"How far do you think we have to go?"
Lillian's question came at what Gordon guessed was the five mile mark. Although in the dark, on an unfamiliar road, in the middle of August, he really couldn't judge. Another five miles? Or perhaps fifty.
"Until what?" Every stone, every pebble bit through the thin soles of his Italian loafers. "We drop dead from exhaustion?"
"Maybe we should check the map," Lillian said.
Gravel stopped crunching behind him. Gordon turned. Lillian's white T-shirt shimmered like a ghost above the dirt road, her black hair and dark jeans fading into the night. The sky held only a sliver of moon. Thick, humid air felt like film clouding his eyes.
Check the map. A reasonable suggestion, assuming there was light, which there wasn't. "With what?" he asked.
"My key chain."
Yes, of course. "That makes perfect sense."
She didn't respond to his words or their sarcastic tone. Lillian's knapsack-style purse thumped on the ground. A moment later, a penlight sliced through the dark.
"See?" she said, rattling the keys. The thin beam of light flickered and bounced.
"Clever, sweetheart. Now where's the map?"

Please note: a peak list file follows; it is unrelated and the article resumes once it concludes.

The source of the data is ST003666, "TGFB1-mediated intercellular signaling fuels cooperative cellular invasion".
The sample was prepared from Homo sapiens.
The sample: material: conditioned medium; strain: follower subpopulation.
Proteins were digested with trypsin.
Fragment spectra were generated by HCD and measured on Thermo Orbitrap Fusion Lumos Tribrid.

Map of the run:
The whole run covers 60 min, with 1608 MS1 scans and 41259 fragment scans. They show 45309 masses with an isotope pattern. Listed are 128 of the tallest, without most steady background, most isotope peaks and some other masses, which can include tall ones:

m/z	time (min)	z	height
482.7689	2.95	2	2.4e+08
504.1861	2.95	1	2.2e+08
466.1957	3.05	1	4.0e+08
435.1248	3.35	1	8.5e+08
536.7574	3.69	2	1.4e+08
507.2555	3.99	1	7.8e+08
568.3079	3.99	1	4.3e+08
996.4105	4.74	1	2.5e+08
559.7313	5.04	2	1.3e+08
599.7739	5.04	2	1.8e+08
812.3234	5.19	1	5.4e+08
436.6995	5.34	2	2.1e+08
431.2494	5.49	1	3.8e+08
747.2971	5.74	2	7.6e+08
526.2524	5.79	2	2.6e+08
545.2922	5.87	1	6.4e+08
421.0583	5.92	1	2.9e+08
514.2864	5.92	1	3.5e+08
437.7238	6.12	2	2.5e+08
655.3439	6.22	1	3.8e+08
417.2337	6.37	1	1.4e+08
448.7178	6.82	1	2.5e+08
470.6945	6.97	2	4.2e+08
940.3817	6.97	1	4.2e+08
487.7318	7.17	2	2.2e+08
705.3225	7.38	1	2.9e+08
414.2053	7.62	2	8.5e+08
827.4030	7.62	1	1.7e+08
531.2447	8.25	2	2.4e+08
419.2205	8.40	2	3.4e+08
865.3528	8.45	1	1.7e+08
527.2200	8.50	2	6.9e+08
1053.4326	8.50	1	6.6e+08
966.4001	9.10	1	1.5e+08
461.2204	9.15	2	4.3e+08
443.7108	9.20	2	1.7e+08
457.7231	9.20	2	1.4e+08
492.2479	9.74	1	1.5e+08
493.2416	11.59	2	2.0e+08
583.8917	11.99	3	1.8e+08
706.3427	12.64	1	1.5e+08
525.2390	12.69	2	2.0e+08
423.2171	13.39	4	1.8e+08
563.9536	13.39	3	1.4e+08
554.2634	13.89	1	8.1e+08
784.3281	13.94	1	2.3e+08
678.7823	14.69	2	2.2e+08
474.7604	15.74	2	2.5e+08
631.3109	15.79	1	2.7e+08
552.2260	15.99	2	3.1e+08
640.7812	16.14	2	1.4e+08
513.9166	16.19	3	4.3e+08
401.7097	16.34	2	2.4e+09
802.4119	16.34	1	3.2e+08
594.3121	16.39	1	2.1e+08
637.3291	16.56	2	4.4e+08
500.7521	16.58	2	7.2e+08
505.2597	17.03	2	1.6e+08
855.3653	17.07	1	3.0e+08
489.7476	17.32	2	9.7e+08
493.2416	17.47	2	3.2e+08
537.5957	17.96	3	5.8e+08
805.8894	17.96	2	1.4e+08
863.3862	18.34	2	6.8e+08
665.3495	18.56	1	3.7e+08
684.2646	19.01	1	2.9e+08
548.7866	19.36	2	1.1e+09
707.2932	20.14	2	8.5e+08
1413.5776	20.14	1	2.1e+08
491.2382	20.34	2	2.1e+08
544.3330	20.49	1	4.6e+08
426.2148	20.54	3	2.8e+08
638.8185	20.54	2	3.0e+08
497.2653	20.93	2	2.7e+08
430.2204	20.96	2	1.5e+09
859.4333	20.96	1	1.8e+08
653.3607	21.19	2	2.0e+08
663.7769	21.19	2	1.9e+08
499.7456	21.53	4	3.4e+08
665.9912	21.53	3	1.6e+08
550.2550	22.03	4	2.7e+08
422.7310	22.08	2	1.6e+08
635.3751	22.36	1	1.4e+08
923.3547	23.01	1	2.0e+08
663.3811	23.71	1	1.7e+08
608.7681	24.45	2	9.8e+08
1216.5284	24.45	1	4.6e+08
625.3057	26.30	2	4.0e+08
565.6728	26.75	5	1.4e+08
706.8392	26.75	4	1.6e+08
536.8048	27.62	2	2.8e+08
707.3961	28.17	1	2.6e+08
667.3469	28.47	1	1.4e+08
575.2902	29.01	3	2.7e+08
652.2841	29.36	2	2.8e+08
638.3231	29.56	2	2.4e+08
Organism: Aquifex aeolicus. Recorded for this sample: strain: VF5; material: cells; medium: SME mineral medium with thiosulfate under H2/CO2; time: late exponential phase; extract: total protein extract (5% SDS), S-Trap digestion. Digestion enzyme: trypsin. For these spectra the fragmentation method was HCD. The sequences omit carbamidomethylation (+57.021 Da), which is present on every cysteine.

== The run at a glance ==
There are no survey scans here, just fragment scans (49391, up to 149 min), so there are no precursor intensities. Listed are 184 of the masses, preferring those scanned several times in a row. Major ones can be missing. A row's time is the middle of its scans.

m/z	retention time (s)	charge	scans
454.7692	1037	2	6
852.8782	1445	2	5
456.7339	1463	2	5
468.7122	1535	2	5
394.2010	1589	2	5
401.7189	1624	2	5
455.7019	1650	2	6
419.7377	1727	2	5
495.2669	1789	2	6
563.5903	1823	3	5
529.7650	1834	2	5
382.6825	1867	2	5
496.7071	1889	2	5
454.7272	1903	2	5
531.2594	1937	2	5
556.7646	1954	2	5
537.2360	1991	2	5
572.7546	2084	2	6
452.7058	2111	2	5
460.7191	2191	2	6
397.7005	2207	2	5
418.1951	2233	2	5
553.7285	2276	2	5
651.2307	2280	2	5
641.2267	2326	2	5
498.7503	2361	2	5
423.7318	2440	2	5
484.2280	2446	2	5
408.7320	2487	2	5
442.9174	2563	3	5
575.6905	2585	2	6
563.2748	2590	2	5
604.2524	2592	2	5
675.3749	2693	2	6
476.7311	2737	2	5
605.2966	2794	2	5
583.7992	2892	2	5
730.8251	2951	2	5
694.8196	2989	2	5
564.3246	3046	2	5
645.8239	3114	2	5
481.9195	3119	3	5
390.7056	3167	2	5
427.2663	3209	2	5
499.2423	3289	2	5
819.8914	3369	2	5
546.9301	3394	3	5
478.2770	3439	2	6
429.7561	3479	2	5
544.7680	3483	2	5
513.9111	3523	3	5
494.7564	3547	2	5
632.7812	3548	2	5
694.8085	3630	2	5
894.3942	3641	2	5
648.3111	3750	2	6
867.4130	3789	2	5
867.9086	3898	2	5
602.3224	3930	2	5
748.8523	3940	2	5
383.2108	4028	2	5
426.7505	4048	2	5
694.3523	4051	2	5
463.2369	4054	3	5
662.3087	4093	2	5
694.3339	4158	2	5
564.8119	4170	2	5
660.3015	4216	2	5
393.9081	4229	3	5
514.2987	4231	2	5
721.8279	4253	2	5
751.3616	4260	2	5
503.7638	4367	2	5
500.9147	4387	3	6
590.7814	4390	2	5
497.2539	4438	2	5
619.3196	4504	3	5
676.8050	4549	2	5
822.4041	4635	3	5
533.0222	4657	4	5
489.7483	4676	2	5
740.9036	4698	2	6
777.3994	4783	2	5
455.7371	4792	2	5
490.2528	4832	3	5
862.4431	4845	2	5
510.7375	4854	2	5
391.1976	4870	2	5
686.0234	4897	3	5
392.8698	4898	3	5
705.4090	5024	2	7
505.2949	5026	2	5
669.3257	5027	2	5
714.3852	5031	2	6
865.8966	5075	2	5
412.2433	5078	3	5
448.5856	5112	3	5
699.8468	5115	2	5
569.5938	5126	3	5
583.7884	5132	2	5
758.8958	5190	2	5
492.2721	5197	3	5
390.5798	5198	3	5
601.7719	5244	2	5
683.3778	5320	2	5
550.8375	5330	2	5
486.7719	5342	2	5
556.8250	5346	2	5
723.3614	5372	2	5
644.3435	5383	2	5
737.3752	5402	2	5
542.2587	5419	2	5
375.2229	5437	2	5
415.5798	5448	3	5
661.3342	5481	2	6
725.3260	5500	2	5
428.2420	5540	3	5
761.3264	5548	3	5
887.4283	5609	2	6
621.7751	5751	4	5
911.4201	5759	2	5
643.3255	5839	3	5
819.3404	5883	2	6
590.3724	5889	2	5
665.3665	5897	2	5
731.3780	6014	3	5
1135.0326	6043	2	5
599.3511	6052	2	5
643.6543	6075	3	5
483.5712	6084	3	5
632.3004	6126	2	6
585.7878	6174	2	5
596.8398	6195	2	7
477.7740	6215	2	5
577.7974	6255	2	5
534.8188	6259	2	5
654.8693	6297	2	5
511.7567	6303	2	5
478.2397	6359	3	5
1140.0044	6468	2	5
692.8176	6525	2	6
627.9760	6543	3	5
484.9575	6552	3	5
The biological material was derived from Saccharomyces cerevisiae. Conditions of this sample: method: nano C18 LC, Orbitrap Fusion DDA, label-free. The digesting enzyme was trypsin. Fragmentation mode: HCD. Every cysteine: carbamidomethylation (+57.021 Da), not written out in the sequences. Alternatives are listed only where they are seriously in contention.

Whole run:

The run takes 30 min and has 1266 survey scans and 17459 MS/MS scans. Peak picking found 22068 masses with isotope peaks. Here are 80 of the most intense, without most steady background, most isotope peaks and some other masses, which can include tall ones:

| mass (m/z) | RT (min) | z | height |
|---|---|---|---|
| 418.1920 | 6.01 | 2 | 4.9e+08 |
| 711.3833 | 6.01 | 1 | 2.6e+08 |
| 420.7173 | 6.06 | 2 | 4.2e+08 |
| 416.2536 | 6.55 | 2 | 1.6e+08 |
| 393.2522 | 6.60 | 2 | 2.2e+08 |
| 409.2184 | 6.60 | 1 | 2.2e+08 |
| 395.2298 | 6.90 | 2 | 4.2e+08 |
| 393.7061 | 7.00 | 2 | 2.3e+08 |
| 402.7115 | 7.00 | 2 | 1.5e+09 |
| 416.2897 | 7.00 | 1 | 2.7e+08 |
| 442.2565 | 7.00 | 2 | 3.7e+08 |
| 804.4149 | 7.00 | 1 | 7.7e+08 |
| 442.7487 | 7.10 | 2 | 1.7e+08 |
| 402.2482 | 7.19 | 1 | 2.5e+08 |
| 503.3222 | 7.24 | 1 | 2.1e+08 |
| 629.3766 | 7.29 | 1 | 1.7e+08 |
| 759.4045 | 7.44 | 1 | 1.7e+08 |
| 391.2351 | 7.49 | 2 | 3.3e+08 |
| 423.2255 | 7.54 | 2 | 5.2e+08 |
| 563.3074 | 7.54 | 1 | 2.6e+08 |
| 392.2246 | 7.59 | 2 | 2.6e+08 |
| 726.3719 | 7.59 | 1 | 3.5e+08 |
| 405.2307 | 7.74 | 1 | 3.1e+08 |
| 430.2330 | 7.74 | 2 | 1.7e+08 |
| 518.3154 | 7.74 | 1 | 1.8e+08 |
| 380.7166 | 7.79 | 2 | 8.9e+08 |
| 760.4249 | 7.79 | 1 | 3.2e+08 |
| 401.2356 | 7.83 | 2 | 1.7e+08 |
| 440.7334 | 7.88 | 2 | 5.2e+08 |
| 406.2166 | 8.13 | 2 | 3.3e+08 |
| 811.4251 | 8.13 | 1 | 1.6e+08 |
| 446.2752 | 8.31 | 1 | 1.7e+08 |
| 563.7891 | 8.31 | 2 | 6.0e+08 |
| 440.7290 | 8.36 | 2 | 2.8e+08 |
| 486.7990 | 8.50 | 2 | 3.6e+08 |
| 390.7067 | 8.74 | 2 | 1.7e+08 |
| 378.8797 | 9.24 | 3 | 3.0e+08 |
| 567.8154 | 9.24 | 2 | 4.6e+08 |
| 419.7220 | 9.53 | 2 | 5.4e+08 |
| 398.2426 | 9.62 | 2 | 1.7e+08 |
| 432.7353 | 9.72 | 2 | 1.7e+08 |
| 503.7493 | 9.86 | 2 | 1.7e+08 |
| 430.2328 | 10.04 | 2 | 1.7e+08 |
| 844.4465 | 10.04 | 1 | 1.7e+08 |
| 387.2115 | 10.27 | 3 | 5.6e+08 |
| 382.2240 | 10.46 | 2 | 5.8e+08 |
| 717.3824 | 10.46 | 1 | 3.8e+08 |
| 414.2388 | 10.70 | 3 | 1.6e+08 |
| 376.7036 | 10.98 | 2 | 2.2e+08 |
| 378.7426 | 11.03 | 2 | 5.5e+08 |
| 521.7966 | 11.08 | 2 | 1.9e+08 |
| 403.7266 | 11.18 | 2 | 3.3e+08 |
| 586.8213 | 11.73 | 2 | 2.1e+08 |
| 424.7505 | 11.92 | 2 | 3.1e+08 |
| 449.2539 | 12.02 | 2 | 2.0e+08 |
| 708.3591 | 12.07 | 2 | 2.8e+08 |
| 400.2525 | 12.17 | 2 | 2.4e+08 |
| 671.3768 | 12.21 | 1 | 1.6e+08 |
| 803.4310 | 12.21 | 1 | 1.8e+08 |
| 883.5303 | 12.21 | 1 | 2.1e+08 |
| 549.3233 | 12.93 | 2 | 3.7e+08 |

"You have it."
Silence bloomed between them. For the first time since they started their trek, Gordon noticed the noises of the night. Tall cornstalks lined the road, and something rustled in the inky void they created. Mosquitoes nattered in his ears.
"Gordon?" Her voice cracked, just slightly. "Don't you have the map?"
"I thought you had it."
"I told you to take it," she said.
"Why would I when you carry around everything in that damn knapsack of yours."
Silence again. A thrashing came from the cornfield. Gordon jumped and backed toward the center of the road. "What the hell was that?"
"Just some animal in the cornfield."
"I know that." He gave an audible sigh. "I was wondering what it is."
"Afraid it might eat you, city boy?"
"Considering the options at this point--" He broke off to slap the mosquito that was probing its way toward his jugular. "Let's go. Maybe we can find the main road from here."
Lillian fell in behind him, her Chuck Taylor All Stars pounding out a cadence against the gravel. He'd complained about the sneakers and her T-shirt before they left for the evening. The jeans he tolerated--they showcased enticing snatches of her skin through the many holes. When she saw his outfit, Lillian rolled her eyes.
"You said we were going to a boat party." He brushed imaginary lint from the sleeve of his navy blazer and ignored her derisive snort.
"This isn't Long Island. It's not that kind of party."